Skerton Bridge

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Skerton Bridge
Skerton Bridge - geograph.org.uk - 957967.jpg
Skerton Bridge in 2008
Carries A6 road (southbound lanes)
Crosses River Lune
Locale Lancaster, Lancashire, England
Design Arch Bridge
Opened 1787
Heritage status Grade II* listed structure
Engraving of the bridge by John Landseer dated 1791

Skerton Bridge is a road bridge carrying the southbound lanes of the A6 road over the River Lune in Lancaster, Lancashire, England. The bridge is designated by English Heritage as a Grade II* listed building.[1]

History[edit]

Towards the end of 18th century the old medieval bridge over the River Lune was becoming inadequate for its purpose. A petition was made for an Act of Parliament to allow for the building of a new bridge at a more convenient site; this was passed in June 1782. A competition was held for the design of the new bridge, which was won by Thomas Harrison,[2] his first major commission.[3][4] The first stone was laid in June 1783, and the bridge was completed in September 1787; it cost £14,000 (£1,550,000 as of 2014).[5][6] In 1839 repair and repointing of the bridge was supervised by the local architect Edmund Sharpe.[7] An additional arch was added to the south end of the bridge in about 1849 to allow for the passage of the "Little" North Western Railway (since closed) beneath it.[1][8] It continues to be used as a road bridge, and when it was examined in 1995 it was considered to be strong enough to carry vehicles weighing up to 40 tons—ten times the weight of the heaviest vehicles in 1783.[9]

Architecture[edit]

The bridge is constructed in sandstone ashlar. It consists of five semi-elliptical arches with piers that are articulated by aedicules formed by attached Tuscan columns supporting pediments; it has a balustraded parapet.[1] The semi-elliptical arches allow it to have a flat road deck.[4][8][10] Each of the five original arches spans 64 feet (19.5 m), and the deck between the parapets is 33 feet (10.1 m) wide. There are stormwater channels in the spandrels between the arches and at the abutments.[8]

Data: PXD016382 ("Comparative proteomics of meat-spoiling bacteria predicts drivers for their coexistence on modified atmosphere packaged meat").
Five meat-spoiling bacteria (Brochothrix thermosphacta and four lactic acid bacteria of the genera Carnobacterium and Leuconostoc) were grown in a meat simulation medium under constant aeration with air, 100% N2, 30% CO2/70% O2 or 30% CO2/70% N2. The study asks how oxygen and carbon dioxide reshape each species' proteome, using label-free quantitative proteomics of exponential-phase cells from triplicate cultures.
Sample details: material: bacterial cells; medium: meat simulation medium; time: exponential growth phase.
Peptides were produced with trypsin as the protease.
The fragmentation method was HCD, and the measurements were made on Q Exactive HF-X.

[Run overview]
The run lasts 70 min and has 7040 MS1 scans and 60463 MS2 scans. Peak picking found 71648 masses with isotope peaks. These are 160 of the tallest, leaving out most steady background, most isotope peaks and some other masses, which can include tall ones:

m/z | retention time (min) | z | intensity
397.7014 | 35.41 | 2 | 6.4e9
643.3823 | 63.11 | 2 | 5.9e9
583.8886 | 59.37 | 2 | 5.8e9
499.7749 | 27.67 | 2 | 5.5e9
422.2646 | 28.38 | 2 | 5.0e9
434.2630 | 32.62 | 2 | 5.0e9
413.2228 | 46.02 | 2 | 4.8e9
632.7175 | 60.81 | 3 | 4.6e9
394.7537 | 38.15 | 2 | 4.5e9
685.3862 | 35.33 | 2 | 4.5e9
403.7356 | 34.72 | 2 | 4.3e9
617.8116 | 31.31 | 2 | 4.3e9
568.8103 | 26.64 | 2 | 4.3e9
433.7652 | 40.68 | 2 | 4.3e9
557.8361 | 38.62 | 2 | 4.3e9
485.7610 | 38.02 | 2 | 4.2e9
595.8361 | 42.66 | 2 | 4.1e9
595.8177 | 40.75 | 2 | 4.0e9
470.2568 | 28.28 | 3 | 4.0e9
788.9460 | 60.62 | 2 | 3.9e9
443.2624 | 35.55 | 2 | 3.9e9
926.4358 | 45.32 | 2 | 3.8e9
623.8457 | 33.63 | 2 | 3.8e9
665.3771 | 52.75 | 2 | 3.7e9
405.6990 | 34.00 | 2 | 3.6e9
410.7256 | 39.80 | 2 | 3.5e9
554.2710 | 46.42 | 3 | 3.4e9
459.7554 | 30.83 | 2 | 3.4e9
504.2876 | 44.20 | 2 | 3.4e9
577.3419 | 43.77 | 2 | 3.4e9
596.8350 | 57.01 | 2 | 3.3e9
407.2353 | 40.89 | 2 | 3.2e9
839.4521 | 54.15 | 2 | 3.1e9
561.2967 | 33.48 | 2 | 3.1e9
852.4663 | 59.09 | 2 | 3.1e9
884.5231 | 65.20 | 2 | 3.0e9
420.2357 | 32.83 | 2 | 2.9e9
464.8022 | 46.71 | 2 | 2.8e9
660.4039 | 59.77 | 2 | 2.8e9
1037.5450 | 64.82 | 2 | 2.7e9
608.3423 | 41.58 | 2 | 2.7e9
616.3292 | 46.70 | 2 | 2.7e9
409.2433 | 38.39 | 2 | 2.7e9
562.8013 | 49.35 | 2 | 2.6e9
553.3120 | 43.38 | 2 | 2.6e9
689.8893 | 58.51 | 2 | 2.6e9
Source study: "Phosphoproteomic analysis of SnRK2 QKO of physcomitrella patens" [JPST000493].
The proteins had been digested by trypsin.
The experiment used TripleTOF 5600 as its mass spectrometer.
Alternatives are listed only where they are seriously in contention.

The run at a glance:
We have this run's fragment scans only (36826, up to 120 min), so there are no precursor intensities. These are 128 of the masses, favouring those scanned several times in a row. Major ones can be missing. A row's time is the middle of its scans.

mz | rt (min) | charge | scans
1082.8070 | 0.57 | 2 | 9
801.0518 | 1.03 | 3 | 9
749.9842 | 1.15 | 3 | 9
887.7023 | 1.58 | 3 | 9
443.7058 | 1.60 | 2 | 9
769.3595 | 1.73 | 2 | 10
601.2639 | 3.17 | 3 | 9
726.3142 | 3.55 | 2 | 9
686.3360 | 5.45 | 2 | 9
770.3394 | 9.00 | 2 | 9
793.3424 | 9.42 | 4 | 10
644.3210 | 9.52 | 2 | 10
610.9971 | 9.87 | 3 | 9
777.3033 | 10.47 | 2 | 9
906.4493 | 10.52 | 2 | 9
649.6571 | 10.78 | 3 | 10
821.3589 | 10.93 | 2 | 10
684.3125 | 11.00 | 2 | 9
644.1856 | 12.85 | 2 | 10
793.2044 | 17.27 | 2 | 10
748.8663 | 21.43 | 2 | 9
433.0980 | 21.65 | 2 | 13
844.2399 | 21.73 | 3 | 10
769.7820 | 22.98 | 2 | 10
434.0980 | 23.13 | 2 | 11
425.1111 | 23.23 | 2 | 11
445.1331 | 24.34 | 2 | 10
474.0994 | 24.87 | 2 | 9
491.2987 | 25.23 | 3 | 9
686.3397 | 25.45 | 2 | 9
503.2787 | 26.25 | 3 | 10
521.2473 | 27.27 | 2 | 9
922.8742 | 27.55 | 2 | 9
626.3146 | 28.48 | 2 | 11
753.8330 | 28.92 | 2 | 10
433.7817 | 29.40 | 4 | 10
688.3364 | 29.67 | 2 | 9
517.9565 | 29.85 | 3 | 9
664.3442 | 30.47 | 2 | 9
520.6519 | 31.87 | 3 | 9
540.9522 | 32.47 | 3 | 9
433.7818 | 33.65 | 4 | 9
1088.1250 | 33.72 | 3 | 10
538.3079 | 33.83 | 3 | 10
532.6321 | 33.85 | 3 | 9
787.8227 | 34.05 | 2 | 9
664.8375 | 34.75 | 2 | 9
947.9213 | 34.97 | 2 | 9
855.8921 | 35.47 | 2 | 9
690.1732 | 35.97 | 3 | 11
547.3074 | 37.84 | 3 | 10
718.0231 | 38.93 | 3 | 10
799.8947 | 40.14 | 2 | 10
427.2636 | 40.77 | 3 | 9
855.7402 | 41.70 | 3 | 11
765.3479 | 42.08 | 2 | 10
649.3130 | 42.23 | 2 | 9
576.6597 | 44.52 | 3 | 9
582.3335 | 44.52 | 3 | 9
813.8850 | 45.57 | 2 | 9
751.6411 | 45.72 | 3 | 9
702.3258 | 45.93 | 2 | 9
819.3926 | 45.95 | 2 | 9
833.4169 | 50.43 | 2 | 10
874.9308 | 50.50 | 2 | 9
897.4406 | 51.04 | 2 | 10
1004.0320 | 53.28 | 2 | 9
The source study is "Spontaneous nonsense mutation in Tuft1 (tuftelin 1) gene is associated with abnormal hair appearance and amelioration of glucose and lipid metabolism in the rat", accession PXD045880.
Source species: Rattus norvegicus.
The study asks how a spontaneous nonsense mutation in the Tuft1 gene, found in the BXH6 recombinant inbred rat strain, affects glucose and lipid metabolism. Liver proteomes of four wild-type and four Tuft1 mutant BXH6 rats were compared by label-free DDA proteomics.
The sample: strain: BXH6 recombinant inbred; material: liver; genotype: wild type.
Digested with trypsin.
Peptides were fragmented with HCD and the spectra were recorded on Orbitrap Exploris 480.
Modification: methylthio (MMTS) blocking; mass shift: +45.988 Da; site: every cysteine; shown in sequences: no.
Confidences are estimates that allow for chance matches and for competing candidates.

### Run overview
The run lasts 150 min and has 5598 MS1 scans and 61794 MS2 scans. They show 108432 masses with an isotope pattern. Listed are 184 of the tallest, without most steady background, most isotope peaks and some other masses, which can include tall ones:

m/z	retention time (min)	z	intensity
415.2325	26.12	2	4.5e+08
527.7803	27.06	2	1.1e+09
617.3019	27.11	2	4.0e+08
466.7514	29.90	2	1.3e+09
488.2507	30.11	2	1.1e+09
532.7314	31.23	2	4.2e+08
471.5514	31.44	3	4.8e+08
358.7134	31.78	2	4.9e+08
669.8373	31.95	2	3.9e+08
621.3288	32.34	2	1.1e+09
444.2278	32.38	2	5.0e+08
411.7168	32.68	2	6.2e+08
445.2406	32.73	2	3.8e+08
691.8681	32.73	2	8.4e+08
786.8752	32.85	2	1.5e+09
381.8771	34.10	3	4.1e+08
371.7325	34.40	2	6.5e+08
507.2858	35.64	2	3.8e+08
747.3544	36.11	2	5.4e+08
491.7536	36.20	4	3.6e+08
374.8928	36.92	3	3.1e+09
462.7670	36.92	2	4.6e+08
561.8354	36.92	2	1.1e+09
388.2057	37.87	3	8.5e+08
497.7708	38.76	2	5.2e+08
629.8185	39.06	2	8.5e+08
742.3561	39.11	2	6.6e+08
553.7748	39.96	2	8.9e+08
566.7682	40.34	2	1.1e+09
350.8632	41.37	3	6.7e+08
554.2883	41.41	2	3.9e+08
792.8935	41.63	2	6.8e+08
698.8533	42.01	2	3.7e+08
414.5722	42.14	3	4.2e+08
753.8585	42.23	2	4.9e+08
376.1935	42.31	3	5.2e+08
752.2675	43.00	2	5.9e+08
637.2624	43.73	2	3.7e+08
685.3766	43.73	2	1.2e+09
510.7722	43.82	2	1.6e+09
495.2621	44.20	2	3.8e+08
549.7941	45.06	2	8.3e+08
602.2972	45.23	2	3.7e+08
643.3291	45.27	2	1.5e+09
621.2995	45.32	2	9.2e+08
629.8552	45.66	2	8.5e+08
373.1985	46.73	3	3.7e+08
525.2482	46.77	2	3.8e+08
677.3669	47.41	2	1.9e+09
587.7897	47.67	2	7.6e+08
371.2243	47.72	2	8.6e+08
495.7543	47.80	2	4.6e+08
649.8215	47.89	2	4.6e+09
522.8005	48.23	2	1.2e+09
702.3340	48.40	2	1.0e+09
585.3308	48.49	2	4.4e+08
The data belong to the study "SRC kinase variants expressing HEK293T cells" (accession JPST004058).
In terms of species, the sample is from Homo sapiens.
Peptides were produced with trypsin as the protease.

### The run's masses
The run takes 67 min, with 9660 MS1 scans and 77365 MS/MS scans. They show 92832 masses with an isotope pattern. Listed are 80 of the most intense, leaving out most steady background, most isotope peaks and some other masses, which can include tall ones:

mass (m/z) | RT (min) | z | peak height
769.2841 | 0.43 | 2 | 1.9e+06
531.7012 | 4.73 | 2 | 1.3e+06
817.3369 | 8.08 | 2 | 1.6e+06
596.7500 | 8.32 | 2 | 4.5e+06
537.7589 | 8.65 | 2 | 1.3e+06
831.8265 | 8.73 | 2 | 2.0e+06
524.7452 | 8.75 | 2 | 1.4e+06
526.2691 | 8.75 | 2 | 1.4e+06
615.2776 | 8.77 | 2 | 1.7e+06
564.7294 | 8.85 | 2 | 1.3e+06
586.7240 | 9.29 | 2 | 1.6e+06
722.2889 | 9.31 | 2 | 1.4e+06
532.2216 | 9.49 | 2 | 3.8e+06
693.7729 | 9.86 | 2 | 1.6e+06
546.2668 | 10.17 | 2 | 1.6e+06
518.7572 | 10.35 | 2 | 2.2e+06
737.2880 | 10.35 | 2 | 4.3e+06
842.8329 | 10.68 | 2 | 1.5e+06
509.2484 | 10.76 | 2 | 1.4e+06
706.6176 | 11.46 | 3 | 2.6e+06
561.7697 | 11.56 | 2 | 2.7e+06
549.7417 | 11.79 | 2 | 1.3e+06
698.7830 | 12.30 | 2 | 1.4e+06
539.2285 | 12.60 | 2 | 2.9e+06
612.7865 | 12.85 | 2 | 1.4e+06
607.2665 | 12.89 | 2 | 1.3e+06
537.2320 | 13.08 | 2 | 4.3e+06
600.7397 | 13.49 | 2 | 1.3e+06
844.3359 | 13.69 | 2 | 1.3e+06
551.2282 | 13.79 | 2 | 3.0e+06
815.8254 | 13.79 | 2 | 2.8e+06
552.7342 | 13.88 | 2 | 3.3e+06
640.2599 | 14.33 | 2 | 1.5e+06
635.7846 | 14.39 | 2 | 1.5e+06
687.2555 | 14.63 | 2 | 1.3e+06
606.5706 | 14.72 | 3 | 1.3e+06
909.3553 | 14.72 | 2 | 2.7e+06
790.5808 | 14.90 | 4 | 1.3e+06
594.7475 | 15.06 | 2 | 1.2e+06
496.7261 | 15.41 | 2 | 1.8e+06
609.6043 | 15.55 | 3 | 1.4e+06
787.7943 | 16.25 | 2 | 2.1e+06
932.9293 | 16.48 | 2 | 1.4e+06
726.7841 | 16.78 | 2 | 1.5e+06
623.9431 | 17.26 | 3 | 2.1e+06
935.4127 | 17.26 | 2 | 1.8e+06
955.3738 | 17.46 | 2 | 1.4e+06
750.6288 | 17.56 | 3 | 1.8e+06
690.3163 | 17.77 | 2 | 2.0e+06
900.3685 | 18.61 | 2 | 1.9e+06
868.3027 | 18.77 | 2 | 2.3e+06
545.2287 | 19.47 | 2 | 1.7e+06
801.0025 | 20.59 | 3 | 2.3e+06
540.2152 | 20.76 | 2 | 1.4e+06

Context[edit]

Skerton Bridge was the first large public bridge in England to have a flat rather than a bowed roadway.[4][8][10] There had been earlier bridges elsewhere with this feature, for example Coldstream Bridge (1763) in Scotland, designed by John Smeaton,[11] and a bridge at Neuilly-sur-Seine, Paris (1768–74; demolished in 1939) by Jean-Rodolphe Perronet.[10] Harrison's design influenced John Rennie in his designs of Kelso Bridge (1803), Waterloo Bridge (1809–17), and London Bridge (1824–31).[4]

See also[edit]

References[edit]

Citations[edit]

  1. ^ a b c English Heritage. "Skerton Bridge, Lancaster (1212253)". National Heritage List for England. Retrieved 29 November 2011. 
  2. ^ Champness 2005, p. 17.
  3. ^ Champness 2005, p. 5.
  4. ^ a b c d Hartwell & Pevsner 2009, p. 386.
  5. ^ UK CPI inflation numbers based on data available from Gregory Clark (2014), "What Were the British Earnings and Prices Then? (New Series)" MeasuringWorth.
  6. ^ Champness 2005, pp. 20–21.
  7. ^ Hughes, John M. (2010), Edmund Sharpe: Man of Lancaster, John M. Hughes, pp. 166–168 
  8. ^ a b c d Skerton Bridge, Engineering Timelines, retrieved 30 November 2011 
  9. ^ Champness 2005, p. 19.
  10. ^ a b c Rudolf-Hanley, Moira (2004), "Harrison, Thomas (bap. 1744, d. 1829)", Oxford Dictionary of National Biography (Oxford University Press), retrieved 19 November 2011  (subscription or UK public library membership required)
  11. ^ Champness 2005, p. 21.

Sources[edit]

Coordinates: 54°03′16″N 2°47′47″W / 54.0545°N 2.7965°W / 54.0545; -2.7965